With 23 percent of all reported cancers in women, carcinoma of the cervix is the most common in South Africa . The incidence rate is approximately 35/100 000 women years which represents one of the highest incidence rates in the world.
In the last two decades, the etiological role of the Human Papilloma Virus (HPV) infection in the development of pre-invasive and invasive lesions of the cervix, vagina and the ano-genital region has been conclusively established. The understanding of the oncogenesis of cervical cancer has improved to such an extent that new technologies to detect persistent HPV infection are becoming part of clinical practice.
HPV16 is associated with more than 50% of all invasive carcinomas, HPV18 with 16% and HPV31 with 8%. Protection against the most potent carcinogen is a classic example of primary prevention. HPV 6 and 11 cause genital warts.
Vaccination against infection with specific high risk HPV is now commercially available and is likely to change the future of the disease. It may actually be the only cost-effective long-term strategy in the fight against cervical cancer in South Africa where a high coverage of cervical screening programmes may never be achievable.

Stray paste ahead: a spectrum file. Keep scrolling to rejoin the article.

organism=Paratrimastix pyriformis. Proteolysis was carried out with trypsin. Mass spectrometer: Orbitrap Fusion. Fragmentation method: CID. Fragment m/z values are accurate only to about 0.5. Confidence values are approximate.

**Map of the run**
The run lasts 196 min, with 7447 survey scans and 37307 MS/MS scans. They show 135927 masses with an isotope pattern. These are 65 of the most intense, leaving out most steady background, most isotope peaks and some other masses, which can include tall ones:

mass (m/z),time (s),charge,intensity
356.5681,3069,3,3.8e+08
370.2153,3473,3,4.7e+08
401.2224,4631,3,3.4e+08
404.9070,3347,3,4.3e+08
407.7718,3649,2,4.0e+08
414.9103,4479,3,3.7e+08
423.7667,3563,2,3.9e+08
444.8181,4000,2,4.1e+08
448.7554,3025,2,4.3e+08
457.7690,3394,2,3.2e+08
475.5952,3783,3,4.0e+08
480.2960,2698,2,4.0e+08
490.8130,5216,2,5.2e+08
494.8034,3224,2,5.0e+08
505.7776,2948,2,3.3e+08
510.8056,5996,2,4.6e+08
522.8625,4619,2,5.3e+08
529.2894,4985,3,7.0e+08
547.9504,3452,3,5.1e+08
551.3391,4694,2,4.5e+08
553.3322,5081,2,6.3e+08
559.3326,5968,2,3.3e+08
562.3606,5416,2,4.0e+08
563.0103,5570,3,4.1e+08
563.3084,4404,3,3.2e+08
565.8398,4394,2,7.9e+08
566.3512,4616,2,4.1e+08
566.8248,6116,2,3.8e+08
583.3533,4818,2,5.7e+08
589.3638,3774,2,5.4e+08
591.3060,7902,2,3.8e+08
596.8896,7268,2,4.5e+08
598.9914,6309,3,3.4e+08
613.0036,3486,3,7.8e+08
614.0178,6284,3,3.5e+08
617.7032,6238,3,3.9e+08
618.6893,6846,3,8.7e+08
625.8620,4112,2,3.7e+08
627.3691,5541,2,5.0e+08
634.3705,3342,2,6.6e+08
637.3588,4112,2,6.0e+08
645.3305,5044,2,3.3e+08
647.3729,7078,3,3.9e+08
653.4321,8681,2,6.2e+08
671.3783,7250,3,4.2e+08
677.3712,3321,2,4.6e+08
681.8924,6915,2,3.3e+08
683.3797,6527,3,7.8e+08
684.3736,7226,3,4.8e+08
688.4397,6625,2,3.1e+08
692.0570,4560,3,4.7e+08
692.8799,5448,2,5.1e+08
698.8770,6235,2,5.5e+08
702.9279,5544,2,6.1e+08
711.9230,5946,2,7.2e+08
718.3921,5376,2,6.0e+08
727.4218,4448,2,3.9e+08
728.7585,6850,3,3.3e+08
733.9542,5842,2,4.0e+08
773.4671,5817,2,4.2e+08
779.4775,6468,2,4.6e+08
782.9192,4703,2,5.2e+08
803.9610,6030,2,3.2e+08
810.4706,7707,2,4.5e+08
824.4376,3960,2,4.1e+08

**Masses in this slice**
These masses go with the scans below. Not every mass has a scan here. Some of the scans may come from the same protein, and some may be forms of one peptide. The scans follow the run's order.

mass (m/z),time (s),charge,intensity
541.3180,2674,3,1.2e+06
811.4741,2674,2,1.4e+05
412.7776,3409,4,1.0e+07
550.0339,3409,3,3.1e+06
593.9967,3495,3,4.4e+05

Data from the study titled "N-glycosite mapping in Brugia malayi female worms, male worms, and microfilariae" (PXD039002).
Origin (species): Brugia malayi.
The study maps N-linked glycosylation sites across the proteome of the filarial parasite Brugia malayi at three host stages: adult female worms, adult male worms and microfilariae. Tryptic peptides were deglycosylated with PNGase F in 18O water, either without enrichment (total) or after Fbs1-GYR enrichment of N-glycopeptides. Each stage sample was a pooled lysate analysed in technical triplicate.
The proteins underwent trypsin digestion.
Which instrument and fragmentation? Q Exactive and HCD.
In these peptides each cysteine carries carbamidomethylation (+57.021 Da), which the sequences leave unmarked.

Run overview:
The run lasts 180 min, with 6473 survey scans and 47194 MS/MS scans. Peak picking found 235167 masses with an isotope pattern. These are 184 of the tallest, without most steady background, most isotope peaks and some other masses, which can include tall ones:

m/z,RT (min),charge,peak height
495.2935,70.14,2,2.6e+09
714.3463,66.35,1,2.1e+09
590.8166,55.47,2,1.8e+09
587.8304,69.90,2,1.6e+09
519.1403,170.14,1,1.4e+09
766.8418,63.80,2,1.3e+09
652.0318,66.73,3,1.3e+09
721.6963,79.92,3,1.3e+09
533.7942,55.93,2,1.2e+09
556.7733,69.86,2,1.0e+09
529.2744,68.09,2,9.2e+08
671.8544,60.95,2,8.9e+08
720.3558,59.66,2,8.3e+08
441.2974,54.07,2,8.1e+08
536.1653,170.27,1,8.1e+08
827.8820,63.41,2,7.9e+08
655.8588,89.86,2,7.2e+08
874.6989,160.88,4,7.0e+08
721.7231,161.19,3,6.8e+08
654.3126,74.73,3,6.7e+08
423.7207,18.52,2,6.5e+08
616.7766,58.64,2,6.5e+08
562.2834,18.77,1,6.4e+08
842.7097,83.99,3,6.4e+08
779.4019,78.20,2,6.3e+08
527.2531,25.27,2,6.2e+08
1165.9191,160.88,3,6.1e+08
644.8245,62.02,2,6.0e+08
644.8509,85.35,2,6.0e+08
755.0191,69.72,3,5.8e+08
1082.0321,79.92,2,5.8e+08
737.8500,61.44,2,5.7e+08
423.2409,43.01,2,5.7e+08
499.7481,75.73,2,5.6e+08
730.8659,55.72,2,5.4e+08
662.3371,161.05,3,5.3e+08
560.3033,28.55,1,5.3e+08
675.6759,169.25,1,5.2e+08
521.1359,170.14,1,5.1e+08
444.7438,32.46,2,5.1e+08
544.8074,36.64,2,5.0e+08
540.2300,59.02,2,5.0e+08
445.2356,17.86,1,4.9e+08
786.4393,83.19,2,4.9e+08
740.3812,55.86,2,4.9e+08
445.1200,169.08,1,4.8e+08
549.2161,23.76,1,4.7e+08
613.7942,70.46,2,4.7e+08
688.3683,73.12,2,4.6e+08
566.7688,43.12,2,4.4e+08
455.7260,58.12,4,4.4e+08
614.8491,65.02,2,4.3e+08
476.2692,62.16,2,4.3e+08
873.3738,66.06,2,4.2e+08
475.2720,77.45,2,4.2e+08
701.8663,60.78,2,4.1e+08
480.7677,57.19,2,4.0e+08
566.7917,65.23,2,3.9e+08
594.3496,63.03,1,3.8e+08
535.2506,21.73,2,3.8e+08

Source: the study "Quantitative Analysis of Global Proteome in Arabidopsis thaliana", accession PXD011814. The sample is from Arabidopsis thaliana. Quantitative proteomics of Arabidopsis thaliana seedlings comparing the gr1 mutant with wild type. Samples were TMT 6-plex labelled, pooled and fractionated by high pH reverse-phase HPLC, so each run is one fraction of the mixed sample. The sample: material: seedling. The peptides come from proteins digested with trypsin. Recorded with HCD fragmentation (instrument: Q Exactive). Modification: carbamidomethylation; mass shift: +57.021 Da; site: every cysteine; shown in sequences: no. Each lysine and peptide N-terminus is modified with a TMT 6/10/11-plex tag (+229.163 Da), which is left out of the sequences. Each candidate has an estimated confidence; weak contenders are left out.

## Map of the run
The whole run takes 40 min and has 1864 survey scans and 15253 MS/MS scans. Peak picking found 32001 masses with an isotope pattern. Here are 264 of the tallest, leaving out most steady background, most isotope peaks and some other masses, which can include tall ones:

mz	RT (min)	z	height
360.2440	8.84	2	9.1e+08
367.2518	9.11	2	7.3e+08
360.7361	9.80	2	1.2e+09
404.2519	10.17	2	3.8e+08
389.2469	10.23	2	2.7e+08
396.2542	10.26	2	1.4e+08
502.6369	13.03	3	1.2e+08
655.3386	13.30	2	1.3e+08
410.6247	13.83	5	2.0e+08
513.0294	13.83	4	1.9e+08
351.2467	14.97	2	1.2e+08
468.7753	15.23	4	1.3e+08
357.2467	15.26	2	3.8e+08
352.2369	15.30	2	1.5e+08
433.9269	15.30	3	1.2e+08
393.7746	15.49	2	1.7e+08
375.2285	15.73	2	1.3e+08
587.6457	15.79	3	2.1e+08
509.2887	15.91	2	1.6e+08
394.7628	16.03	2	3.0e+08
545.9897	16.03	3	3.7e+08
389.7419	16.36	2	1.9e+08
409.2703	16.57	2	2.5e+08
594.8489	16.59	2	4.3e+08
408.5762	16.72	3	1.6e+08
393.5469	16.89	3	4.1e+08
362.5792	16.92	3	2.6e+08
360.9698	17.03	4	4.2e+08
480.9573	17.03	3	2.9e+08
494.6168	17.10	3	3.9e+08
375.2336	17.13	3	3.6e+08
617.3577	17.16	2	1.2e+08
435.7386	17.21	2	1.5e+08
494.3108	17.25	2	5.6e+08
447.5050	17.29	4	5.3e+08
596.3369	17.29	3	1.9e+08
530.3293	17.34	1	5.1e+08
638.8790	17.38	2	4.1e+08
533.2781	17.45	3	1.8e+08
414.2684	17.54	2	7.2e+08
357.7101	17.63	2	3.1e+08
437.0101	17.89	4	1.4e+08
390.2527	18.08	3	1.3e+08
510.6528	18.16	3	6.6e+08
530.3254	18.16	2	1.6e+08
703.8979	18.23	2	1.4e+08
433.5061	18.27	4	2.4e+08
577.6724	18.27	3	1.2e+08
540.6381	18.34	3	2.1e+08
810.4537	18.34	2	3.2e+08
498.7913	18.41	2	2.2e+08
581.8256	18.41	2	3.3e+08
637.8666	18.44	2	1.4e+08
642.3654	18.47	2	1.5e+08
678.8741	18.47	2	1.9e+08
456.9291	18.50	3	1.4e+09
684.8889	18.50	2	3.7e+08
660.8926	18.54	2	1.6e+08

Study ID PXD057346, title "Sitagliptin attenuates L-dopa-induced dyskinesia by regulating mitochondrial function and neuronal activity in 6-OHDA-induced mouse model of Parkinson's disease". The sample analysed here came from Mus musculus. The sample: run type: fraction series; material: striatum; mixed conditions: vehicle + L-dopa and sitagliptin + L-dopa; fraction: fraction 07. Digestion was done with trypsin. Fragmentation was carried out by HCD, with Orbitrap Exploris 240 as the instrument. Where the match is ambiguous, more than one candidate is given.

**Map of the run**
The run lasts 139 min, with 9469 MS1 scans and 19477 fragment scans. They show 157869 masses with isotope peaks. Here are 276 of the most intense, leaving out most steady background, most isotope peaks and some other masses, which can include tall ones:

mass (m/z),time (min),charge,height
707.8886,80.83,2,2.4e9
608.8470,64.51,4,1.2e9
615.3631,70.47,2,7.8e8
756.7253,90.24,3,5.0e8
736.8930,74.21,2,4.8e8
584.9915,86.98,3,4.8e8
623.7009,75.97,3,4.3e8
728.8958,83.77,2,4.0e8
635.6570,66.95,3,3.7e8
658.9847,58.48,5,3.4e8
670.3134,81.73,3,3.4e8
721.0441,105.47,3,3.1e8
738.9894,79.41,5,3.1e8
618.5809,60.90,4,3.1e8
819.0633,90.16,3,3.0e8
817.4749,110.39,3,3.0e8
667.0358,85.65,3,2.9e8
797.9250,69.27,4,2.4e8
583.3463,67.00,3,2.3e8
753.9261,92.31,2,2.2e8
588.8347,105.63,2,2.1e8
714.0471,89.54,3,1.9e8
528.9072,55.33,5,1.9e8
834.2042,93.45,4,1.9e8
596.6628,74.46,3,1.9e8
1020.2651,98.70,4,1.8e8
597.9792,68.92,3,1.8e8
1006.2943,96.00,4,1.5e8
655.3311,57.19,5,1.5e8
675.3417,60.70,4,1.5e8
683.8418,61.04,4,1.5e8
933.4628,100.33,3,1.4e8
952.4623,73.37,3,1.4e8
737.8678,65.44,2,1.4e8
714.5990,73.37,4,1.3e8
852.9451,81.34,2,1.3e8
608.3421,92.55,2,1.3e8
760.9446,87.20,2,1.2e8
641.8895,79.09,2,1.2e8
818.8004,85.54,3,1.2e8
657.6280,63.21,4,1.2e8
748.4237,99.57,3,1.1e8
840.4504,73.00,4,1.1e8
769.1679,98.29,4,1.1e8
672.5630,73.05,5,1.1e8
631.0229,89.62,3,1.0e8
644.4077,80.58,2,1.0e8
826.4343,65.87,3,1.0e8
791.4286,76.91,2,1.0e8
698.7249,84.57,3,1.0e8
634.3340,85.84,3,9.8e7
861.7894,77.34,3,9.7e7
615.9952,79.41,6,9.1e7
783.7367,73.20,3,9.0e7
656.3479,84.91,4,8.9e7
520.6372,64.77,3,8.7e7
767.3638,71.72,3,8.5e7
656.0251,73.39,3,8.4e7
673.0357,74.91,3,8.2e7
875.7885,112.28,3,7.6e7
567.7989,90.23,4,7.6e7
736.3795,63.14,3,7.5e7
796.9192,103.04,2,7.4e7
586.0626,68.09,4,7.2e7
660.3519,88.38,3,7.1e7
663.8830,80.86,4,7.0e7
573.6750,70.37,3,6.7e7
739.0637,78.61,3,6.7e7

An effective HPV16 vaccine would prevent about half of all cervical cancer cases worldwide if the population coverage is adequate. However, a multivalent vaccine that would include HPV18, too, could possibly prevent about two-thirds of such cancers.
Virus-like particles (VLP) are used in the manufacturing of currently available prophylactic vaccines. These vaccines contain no viral DNA capable of replication and are, therefore, non-infectious. They may induce antibody titres much higher than natural occurring infections.
Pharmaceutical companies Sanofi Pasteur and Merck completed extensive testing of a commercial quadrivalent, prophylactic vaccine, which is called Gardasil ® . This vaccine protects against HPV types 16 and 18 (oncogenic) and 6 and 11, which are the two most important types causing genital warts. This vaccine is available in most countries worldwide, including the private sector in South Africa . Another vaccine is GlaxoSmithKline's Cervarix TM , which targets HPV16 and 18. Current data prove protection for the first five years after vaccination. Longer follow-up studies are keenly awaited.